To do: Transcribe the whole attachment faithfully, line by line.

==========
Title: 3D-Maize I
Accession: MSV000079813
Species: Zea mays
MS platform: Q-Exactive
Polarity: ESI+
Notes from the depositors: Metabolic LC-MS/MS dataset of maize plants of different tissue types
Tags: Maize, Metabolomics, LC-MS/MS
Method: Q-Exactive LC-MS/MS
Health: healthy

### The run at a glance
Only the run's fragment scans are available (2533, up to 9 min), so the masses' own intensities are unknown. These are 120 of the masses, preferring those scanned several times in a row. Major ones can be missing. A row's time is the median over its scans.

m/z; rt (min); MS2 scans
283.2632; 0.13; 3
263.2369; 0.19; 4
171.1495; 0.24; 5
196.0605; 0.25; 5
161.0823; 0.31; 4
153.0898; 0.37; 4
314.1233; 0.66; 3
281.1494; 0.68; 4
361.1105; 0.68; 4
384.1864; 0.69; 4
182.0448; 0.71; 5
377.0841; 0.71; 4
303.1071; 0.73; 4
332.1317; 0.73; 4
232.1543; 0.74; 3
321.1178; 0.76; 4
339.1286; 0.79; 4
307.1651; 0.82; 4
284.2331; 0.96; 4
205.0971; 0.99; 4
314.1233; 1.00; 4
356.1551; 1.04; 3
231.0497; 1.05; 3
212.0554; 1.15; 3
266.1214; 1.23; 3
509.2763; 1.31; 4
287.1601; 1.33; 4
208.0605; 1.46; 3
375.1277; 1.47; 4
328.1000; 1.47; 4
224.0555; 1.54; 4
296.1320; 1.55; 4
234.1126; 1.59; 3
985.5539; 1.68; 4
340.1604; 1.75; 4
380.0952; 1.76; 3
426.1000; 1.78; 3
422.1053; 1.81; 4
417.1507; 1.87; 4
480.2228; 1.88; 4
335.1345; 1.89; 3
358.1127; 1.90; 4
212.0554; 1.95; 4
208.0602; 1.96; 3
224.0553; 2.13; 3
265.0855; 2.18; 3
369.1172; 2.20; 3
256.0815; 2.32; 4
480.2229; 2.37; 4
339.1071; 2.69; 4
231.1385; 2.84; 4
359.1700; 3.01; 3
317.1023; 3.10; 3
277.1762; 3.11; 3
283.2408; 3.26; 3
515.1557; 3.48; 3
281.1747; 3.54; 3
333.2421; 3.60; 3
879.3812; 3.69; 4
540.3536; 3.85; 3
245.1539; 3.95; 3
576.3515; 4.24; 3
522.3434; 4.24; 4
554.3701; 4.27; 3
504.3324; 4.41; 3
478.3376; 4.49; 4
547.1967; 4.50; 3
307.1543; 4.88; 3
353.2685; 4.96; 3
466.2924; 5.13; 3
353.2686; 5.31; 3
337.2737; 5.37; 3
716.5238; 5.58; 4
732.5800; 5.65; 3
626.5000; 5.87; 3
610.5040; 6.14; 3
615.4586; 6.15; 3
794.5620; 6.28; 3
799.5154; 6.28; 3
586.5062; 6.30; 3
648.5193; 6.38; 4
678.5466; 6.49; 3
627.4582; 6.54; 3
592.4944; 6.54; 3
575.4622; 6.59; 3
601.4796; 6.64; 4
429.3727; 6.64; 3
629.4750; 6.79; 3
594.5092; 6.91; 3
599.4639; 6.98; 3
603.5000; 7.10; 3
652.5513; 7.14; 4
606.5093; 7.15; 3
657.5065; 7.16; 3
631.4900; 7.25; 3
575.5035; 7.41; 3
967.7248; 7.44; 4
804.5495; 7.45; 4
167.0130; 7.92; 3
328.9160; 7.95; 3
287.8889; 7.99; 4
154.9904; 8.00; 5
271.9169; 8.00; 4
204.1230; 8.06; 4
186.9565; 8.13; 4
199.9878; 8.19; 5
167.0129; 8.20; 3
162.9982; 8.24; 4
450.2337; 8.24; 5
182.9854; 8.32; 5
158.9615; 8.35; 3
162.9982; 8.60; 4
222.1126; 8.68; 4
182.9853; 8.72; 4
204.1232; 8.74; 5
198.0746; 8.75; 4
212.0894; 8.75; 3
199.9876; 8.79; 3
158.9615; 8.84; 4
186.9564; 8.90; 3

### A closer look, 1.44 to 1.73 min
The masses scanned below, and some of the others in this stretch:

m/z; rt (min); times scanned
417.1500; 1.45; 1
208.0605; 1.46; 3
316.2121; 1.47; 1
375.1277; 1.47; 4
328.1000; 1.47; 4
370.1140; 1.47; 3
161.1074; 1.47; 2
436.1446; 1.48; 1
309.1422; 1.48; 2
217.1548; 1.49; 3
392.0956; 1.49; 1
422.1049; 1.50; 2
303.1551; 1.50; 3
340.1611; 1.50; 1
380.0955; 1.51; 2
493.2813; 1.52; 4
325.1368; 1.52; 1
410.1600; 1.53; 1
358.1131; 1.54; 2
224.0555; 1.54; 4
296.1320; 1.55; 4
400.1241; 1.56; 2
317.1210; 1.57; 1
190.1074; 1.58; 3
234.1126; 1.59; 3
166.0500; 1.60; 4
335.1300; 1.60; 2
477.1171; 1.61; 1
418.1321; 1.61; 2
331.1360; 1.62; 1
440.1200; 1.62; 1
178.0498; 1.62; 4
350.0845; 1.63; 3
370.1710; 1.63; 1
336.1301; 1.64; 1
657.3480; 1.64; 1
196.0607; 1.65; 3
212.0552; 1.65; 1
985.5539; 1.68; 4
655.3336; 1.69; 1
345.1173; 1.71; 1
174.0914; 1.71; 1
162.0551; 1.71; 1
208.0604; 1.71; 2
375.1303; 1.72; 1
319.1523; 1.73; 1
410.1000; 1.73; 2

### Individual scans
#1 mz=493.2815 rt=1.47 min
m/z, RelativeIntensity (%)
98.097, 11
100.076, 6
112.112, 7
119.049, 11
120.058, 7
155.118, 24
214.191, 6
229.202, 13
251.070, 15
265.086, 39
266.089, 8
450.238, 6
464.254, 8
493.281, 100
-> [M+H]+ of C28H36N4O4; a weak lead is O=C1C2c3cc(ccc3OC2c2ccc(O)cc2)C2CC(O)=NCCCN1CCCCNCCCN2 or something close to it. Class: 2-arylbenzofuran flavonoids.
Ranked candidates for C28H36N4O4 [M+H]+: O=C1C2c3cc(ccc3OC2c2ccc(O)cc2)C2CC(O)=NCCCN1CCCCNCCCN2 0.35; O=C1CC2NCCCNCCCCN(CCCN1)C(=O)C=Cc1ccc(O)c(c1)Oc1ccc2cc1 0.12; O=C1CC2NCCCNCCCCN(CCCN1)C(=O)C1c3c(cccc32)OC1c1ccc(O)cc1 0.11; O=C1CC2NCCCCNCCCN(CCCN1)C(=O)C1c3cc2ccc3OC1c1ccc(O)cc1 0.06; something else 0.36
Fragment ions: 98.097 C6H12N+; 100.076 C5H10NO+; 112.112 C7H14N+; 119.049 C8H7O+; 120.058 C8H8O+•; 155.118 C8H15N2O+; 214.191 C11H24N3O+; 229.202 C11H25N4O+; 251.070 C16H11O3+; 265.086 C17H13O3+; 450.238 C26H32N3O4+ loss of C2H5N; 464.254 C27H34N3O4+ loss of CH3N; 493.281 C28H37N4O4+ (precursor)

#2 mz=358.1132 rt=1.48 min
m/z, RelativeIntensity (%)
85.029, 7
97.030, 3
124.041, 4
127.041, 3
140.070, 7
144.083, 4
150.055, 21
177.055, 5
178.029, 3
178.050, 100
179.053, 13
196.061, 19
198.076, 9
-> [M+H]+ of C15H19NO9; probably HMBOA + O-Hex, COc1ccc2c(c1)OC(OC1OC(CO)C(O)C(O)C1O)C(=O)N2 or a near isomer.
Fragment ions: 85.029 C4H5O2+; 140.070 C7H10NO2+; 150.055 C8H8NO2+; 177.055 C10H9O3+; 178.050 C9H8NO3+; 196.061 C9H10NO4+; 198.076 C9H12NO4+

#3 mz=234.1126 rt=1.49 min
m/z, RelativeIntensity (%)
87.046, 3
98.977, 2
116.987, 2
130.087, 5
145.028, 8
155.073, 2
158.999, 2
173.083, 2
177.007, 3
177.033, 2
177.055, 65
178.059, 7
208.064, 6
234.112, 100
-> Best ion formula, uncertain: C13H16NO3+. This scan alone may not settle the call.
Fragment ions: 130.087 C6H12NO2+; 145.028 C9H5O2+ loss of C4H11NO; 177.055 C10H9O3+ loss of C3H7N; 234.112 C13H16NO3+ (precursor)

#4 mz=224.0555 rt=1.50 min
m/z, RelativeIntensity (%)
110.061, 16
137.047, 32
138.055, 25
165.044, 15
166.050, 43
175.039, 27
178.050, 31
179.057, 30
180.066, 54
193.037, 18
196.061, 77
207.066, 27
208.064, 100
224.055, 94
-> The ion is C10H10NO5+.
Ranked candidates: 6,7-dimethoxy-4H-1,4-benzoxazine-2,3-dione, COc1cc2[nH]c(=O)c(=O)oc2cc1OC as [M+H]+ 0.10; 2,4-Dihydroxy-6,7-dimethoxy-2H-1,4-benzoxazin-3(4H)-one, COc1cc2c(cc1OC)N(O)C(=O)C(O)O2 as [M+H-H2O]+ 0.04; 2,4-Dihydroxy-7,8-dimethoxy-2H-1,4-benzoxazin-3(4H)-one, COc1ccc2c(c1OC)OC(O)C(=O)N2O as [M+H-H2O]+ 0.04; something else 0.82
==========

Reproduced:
Title: 3D-Maize I
Accession: MSV000079813
Species: Zea mays
MS platform: Q-Exactive
Polarity: ESI+
Notes from the depositors: Metabolic LC-MS/MS dataset of maize plants of different tissue types
Tags: Maize, Metabolomics, LC-MS/MS
Method: Q-Exactive LC-MS/MS
Health: healthy

### The run at a glance
Only the run's fragment scans are available (2533, up to 9 min), so the masses' own intensities are unknown. These are 120 of the masses, preferring those scanned several times in a row. Major ones can be missing. A row's time is the median over its scans.

m/z; rt (min); MS2 scans
283.2632; 0.13; 3
263.2369; 0.19; 4
171.1495; 0.24; 5
196.0605; 0.25; 5
161.0823; 0.31; 4
153.0898; 0.37; 4
314.1233; 0.66; 3
281.1494; 0.68; 4
361.1105; 0.68; 4
384.1864; 0.69; 4
182.0448; 0.71; 5
377.0841; 0.71; 4
303.1071; 0.73; 4
332.1317; 0.73; 4
232.1543; 0.74; 3
321.1178; 0.76; 4
339.1286; 0.79; 4
307.1651; 0.82; 4
284.2331; 0.96; 4
205.0971; 0.99; 4
314.1233; 1.00; 4
356.1551; 1.04; 3
231.0497; 1.05; 3
212.0554; 1.15; 3
266.1214; 1.23; 3
509.2763; 1.31; 4
287.1601; 1.33; 4
208.0605; 1.46; 3
375.1277; 1.47; 4
328.1000; 1.47; 4
224.0555; 1.54; 4
296.1320; 1.55; 4
234.1126; 1.59; 3
985.5539; 1.68; 4
340.1604; 1.75; 4
380.0952; 1.76; 3
426.1000; 1.78; 3
422.1053; 1.81; 4
417.1507; 1.87; 4
480.2228; 1.88; 4
335.1345; 1.89; 3
358.1127; 1.90; 4
212.0554; 1.95; 4
208.0602; 1.96; 3
224.0553; 2.13; 3
265.0855; 2.18; 3
369.1172; 2.20; 3
256.0815; 2.32; 4
480.2229; 2.37; 4
339.1071; 2.69; 4
231.1385; 2.84; 4
359.1700; 3.01; 3
317.1023; 3.10; 3
277.1762; 3.11; 3
283.2408; 3.26; 3
515.1557; 3.48; 3
281.1747; 3.54; 3
333.2421; 3.60; 3
879.3812; 3.69; 4
540.3536; 3.85; 3
245.1539; 3.95; 3
576.3515; 4.24; 3
522.3434; 4.24; 4
554.3701; 4.27; 3
504.3324; 4.41; 3
478.3376; 4.49; 4
547.1967; 4.50; 3
307.1543; 4.88; 3
353.2685; 4.96; 3
466.2924; 5.13; 3
353.2686; 5.31; 3
337.2737; 5.37; 3
716.5238; 5.58; 4
732.5800; 5.65; 3
626.5000; 5.87; 3
610.5040; 6.14; 3
615.4586; 6.15; 3
794.5620; 6.28; 3
799.5154; 6.28; 3
586.5062; 6.30; 3
648.5193; 6.38; 4
678.5466; 6.49; 3
627.4582; 6.54; 3
592.4944; 6.54; 3
575.4622; 6.59; 3
601.4796; 6.64; 4
429.3727; 6.64; 3
629.4750; 6.79; 3
594.5092; 6.91; 3
599.4639; 6.98; 3
603.5000; 7.10; 3
652.5513; 7.14; 4
606.5093; 7.15; 3
657.5065; 7.16; 3
631.4900; 7.25; 3
575.5035; 7.41; 3
967.7248; 7.44; 4
804.5495; 7.45; 4
167.0130; 7.92; 3
328.9160; 7.95; 3
287.8889; 7.99; 4
154.9904; 8.00; 5
271.9169; 8.00; 4
204.1230; 8.06; 4
186.9565; 8.13; 4
199.9878; 8.19; 5
167.0129; 8.20; 3
162.9982; 8.24; 4
450.2337; 8.24; 5
182.9854; 8.32; 5
158.9615; 8.35; 3
162.9982; 8.60; 4
222.1126; 8.68; 4
182.9853; 8.72; 4
204.1232; 8.74; 5
198.0746; 8.75; 4
212.0894; 8.75; 3
199.9876; 8.79; 3
158.9615; 8.84; 4
186.9564; 8.90; 3

### A closer look, 1.44 to 1.73 min
The masses scanned below, and some of the others in this stretch:

m/z; rt (min); times scanned
417.1500; 1.45; 1
208.0605; 1.46; 3
316.2121; 1.47; 1
375.1277; 1.47; 4
328.1000; 1.47; 4
370.1140; 1.47; 3
161.1074; 1.47; 2
436.1446; 1.48; 1
309.1422; 1.48; 2
217.1548; 1.49; 3
392.0956; 1.49; 1
422.1049; 1.50; 2
303.1551; 1.50; 3
340.1611; 1.50; 1
380.0955; 1.51; 2
493.2813; 1.52; 4
325.1368; 1.52; 1
410.1600; 1.53; 1
358.1131; 1.54; 2
224.0555; 1.54; 4
296.1320; 1.55; 4
400.1241; 1.56; 2
317.1210; 1.57; 1
190.1074; 1.58; 3
234.1126; 1.59; 3
166.0500; 1.60; 4
335.1300; 1.60; 2
477.1171; 1.61; 1
418.1321; 1.61; 2
331.1360; 1.62; 1
440.1200; 1.62; 1
178.0498; 1.62; 4
350.0845; 1.63; 3
370.1710; 1.63; 1
336.1301; 1.64; 1
657.3480; 1.64; 1
196.0607; 1.65; 3
212.0552; 1.65; 1
985.5539; 1.68; 4
655.3336; 1.69; 1
345.1173; 1.71; 1
174.0914; 1.71; 1
162.0551; 1.71; 1
208.0604; 1.71; 2
375.1303; 1.72; 1
319.1523; 1.73; 1
410.1000; 1.73; 2

### Individual scans
#1 mz=493.2815 rt=1.47 min
m/z, RelativeIntensity (%)
98.097, 11
100.076, 6
112.112, 7
119.049, 11
120.058, 7
155.118, 24
214.191, 6
229.202, 13
251.070, 15
265.086, 39
266.089, 8
450.238, 6
464.254, 8
493.281, 100
-> [M+H]+ of C28H36N4O4; a weak lead is O=C1C2c3cc(ccc3OC2c2ccc(O)cc2)C2CC(O)=NCCCN1CCCCNCCCN2 or something close to it. Class: 2-arylbenzofuran flavonoids.
Ranked candidates for C28H36N4O4 [M+H]+: O=C1C2c3cc(ccc3OC2c2ccc(O)cc2)C2CC(O)=NCCCN1CCCCNCCCN2 0.35; O=C1CC2NCCCNCCCCN(CCCN1)C(=O)C=Cc1ccc(O)c(c1)Oc1ccc2cc1 0.12; O=C1CC2NCCCNCCCCN(CCCN1)C(=O)C1c3c(cccc32)OC1c1ccc(O)cc1 0.11; O=C1CC2NCCCCNCCCN(CCCN1)C(=O)C1c3cc2ccc3OC1c1ccc(O)cc1 0.06; something else 0.36
Fragment ions: 98.097 C6H12N+; 100.076 C5H10NO+; 112.112 C7H14N+; 119.049 C8H7O+; 120.058 C8H8O+•; 155.118 C8H15N2O+; 214.191 C11H24N3O+; 229.202 C11H25N4O+; 251.070 C16H11O3+; 265.086 C17H13O3+; 450.238 C26H32N3O4+ loss of C2H5N; 464.254 C27H34N3O4+ loss of CH3N; 493.281 C28H37N4O4+ (precursor)

#2 mz=358.1132 rt=1.48 min
m/z, RelativeIntensity (%)
85.029, 7
97.030, 3
124.041, 4
127.041, 3
140.070, 7
144.083, 4
150.055, 21
177.055, 5
178.029, 3
178.050, 100
179.053, 13
196.061, 19
198.076, 9
-> [M+H]+ of C15H19NO9; probably HMBOA + O-Hex, COc1ccc2c(c1)OC(OC1OC(CO)C(O)C(O)C1O)C(=O)N2 or a near isomer.
Fragment ions: 85.029 C4H5O2+; 140.070 C7H10NO2+; 150.055 C8H8NO2+; 177.055 C10H9O3+; 178.050 C9H8NO3+; 196.061 C9H10NO4+; 198.076 C9H12NO4+

#3 mz=234.1126 rt=1.49 min
m/z, RelativeIntensity (%)
87.046, 3
98.977, 2
116.987, 2
130.087, 5
145.028, 8
155.073, 2
158.999, 2
173.083, 2
177.007, 3
177.033, 2
177.055, 65
178.059, 7
208.064, 6
234.112, 100
-> Best ion formula, uncertain: C13H16NO3+. This scan alone may not settle the call.
Fragment ions: 130.087 C6H12NO2+; 145.028 C9H5O2+ loss of C4H11NO; 177.055 C10H9O3+ loss of C3H7N; 234.112 C13H16NO3+ (precursor)

#4 mz=224.0555 rt=1.50 min
m/z, RelativeIntensity (%)
110.061, 16
137.047, 32
138.055, 25
165.044, 15
166.050, 43
175.039, 27
178.050, 31
179.057, 30
180.066, 54
193.037, 18
196.061, 77
207.066, 27
208.064, 100
224.055, 94
-> The ion is C10H10NO5+.
Ranked candidates: 6,7-dimethoxy-4H-1,4-benzoxazine-2,3-dione, COc1cc2[nH]c(=O)c(=O)oc2cc1OC as [M+H]+ 0.10; 2,4-Dihydroxy-6,7-dimethoxy-2H-1,4-benzoxazin-3(4H)-one, COc1cc2c(cc1OC)N(O)C(=O)C(O)O2 as [M+H-H2O]+ 0.04; 2,4-Dihydroxy-7,8-dimethoxy-2H-1,4-benzoxazin-3(4H)-one, COc1ccc2c(c1OC)OC(O)C(=O)N2O as [M+H-H2O]+ 0.04; something else 0.82